10 Groups That Just Spent Big Dollars Lobbying Congress

Some big entities spent a lot of money lobbying federal lawmakers during the year’s second quarter. But overall lobbying spending actually decreased during the period.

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Some big U.S. companies and other organizations spent more money lobbying federal lawmakers during the second quarter than they have in years.

The American Medical Association, Boeing and the Business Roundtable each spent more money on lobbying during the second quarter of this year than they have in any quarter since 2008, according to an analysis by the nonprofit MapLight.

The American Medical Association is a professional medical organization representing doctors, and the Business Roundtable is an association of chief executive officers.

The top 10 spenders in the last quarter collectively spent about $86.8 million on lobbying, according to MapLight. They are:

  • U.S. Chamber of Commerce: $22.97 million (includes $5.11 million spent by the U.S. Chamber of Commerce Institute for Legal Reform, an affiliate organization)
  • American Medical Association: $12.4 million
  • Boeing: $9.288 million
  • General Electric: $8.46 million
  • National Association of Realtors: $8.18 million
  • Business Roundtable: $6.43 million
  • National Association of Manufacturers: $4.84 million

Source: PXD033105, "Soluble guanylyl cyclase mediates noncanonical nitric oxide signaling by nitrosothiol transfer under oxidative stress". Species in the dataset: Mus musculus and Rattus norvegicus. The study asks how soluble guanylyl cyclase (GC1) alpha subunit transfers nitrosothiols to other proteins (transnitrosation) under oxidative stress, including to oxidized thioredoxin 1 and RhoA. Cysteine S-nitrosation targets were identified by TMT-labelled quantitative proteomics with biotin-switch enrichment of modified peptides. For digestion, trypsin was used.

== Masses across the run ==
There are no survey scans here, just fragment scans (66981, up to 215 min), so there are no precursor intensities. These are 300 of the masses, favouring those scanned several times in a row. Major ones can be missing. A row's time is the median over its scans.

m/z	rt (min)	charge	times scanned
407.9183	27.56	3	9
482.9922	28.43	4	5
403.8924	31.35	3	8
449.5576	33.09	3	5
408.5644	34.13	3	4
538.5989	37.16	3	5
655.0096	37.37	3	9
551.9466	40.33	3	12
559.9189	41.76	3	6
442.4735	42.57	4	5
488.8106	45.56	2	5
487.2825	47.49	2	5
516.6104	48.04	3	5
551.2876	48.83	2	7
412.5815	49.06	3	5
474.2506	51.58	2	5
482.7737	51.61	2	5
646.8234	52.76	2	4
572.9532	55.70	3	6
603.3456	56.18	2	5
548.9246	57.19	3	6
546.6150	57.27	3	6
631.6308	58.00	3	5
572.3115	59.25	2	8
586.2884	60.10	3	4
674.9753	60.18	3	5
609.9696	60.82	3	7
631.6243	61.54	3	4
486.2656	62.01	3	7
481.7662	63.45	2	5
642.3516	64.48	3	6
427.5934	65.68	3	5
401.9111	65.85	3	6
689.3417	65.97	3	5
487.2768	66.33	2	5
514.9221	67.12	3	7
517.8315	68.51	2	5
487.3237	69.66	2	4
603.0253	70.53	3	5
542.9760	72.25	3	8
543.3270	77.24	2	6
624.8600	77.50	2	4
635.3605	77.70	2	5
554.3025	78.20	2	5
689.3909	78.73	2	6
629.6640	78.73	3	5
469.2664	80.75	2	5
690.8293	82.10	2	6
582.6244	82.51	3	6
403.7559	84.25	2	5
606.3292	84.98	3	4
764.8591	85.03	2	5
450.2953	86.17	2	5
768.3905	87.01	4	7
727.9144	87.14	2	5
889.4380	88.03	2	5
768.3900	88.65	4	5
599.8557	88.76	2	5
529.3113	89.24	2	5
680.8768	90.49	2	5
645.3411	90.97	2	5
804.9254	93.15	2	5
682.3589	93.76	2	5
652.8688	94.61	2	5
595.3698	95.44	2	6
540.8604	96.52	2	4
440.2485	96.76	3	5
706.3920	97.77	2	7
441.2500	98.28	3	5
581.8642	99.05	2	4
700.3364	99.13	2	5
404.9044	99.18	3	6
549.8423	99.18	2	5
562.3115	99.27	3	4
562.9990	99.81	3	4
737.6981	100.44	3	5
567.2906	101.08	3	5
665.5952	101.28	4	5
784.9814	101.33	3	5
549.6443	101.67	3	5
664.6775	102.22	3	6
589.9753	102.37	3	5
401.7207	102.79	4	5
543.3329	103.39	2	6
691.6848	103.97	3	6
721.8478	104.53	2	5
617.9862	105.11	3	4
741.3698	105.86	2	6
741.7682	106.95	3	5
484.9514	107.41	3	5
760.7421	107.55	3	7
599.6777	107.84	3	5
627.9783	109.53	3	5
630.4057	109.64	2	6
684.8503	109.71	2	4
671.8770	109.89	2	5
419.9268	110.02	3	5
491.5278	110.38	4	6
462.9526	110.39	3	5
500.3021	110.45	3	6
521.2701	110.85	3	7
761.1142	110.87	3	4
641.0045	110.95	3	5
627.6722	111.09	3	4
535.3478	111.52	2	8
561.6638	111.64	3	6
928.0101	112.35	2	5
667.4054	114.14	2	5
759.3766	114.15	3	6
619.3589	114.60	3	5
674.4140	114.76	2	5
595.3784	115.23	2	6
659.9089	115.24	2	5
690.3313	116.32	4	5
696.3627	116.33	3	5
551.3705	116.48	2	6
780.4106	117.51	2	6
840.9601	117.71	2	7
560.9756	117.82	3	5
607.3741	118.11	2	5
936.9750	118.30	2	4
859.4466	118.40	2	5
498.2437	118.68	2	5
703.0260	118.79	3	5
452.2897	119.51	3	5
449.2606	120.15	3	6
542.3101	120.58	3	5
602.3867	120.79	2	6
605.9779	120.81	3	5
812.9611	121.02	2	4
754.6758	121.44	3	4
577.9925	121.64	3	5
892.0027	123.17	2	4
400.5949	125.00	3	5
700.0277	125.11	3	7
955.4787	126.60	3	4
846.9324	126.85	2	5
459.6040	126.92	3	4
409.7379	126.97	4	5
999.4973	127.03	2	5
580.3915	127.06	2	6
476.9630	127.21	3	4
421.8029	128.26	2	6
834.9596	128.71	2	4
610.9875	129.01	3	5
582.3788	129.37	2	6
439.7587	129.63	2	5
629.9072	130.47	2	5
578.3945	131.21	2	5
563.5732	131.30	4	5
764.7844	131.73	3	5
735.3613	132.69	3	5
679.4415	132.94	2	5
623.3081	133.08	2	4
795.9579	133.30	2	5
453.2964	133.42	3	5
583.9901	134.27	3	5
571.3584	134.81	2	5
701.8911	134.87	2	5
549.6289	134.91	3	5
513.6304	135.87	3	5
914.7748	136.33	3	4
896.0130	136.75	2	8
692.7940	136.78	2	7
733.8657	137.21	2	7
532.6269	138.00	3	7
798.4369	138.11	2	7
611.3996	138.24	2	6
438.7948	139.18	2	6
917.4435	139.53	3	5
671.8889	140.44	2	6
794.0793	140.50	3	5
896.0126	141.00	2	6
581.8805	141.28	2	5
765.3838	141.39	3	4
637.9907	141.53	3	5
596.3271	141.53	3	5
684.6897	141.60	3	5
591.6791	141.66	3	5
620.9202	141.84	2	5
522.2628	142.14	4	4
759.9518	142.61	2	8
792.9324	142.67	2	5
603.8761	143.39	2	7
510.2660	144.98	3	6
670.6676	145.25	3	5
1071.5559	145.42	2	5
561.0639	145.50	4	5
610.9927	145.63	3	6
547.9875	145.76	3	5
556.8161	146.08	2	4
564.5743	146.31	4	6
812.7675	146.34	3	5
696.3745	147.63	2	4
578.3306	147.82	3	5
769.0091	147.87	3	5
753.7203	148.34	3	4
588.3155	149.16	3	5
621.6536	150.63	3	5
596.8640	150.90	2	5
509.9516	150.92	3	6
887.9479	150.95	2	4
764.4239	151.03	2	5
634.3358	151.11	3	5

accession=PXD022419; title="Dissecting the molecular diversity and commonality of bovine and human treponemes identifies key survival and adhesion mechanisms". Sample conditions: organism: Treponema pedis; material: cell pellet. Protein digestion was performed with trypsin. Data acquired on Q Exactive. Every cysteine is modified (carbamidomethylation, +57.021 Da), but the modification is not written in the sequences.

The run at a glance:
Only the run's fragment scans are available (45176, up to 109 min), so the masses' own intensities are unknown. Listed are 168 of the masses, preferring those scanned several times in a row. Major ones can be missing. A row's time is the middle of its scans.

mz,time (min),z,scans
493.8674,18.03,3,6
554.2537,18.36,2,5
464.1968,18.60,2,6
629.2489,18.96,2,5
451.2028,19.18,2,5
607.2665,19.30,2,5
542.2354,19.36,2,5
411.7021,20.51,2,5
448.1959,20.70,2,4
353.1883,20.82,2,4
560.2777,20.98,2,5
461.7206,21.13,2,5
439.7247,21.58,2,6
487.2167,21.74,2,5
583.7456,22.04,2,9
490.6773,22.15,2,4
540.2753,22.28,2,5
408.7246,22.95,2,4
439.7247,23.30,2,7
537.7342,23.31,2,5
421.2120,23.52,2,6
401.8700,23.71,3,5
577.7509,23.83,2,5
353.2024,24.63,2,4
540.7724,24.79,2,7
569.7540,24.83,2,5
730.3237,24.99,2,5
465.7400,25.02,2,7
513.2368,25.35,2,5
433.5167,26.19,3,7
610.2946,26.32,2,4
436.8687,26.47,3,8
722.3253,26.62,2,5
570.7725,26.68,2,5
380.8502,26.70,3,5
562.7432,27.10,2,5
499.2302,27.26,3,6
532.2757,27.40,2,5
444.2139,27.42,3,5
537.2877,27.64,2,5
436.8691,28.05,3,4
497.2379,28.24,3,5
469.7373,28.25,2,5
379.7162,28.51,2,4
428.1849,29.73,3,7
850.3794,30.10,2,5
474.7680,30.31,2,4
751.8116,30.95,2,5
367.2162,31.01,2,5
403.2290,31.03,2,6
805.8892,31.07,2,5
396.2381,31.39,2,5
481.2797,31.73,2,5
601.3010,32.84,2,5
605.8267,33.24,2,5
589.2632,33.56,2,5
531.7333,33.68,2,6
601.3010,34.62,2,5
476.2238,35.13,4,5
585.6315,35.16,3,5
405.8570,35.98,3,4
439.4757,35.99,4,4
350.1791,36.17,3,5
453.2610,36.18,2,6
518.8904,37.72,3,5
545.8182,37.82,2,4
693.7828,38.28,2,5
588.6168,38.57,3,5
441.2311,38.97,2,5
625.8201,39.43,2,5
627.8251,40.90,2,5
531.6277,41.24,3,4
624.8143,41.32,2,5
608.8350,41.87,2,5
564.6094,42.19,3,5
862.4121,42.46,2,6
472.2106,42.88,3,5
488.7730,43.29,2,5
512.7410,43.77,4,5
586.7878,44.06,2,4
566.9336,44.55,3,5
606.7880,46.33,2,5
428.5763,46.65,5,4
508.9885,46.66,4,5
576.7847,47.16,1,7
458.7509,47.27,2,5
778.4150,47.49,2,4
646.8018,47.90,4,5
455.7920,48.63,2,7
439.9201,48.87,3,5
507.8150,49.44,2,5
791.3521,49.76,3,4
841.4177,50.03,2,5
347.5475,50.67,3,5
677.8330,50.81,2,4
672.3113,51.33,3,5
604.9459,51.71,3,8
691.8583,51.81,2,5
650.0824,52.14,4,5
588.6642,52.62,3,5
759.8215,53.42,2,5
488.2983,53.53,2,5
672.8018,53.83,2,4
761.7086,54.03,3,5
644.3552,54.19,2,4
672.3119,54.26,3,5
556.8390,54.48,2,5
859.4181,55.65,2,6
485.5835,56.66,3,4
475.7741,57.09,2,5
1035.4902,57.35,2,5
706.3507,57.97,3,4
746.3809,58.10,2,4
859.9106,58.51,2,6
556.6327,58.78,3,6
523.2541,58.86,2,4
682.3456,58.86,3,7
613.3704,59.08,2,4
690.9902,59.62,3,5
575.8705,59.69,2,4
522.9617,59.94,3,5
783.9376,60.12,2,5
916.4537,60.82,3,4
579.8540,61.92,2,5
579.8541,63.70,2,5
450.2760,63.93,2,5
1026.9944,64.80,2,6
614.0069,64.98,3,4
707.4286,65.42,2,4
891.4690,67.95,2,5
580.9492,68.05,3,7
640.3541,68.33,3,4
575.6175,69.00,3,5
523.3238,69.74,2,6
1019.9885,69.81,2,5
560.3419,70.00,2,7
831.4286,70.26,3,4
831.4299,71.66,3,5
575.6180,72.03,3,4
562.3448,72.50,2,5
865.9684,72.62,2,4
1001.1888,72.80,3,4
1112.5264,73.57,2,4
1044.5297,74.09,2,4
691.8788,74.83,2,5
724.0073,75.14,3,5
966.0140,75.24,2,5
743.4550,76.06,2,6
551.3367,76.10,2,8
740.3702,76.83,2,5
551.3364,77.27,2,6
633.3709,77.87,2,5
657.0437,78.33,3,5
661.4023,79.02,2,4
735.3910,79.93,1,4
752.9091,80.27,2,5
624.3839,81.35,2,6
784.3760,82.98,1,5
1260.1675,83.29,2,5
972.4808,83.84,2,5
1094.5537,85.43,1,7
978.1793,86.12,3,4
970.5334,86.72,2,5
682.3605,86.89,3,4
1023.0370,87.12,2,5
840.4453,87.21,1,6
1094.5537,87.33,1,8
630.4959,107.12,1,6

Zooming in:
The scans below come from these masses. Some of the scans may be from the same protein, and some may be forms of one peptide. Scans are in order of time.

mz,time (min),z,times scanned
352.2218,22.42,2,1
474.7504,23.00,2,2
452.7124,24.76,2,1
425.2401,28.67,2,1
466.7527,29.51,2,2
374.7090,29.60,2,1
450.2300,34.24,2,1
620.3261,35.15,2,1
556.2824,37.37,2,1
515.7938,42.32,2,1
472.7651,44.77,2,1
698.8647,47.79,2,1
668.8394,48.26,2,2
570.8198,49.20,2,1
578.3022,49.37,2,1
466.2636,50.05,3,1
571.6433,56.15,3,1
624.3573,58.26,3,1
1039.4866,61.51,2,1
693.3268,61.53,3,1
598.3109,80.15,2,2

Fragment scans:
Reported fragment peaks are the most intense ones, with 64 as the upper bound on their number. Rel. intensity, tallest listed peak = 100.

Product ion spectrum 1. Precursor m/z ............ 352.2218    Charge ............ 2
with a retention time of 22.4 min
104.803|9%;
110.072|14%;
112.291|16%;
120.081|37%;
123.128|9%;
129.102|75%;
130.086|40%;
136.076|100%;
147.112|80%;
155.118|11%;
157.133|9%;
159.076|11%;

• Pharmaceutical Research & Manufacturers of America: $4.82 million
  • American Hospital Association: $4.77 million
  • Google: $4.62 million

According to the Office of the Clerk of the U.S. House of Representatives, the U.S. Lobbying Disclosure Act of 1995 requires all active lobbying registrants to file quarterly reports about their lobbying activity with the House and Senate. MapLight’s latest analysis is based on those reports for the second quarter.

For details on spending on lobbying since 2008, visit MapLight’s federal lobbying database.

The Center for Responsive Politics — which also tracks political spending — reports that overall spending on lobbying actually decreased in the second quarter:

Substantial spikes in outlays for lobbying by some of the biggest-spending clients could not keep overall second-quarter numbers from sliding below those of the first three months of the year — and in fact below those of any second quarter since at least 2010, with the exception of 2013.

How do you feel about how much money corporations and other groups spend on lobbying? Let us know in a comment below or on our Facebook page.

Stacy Johnson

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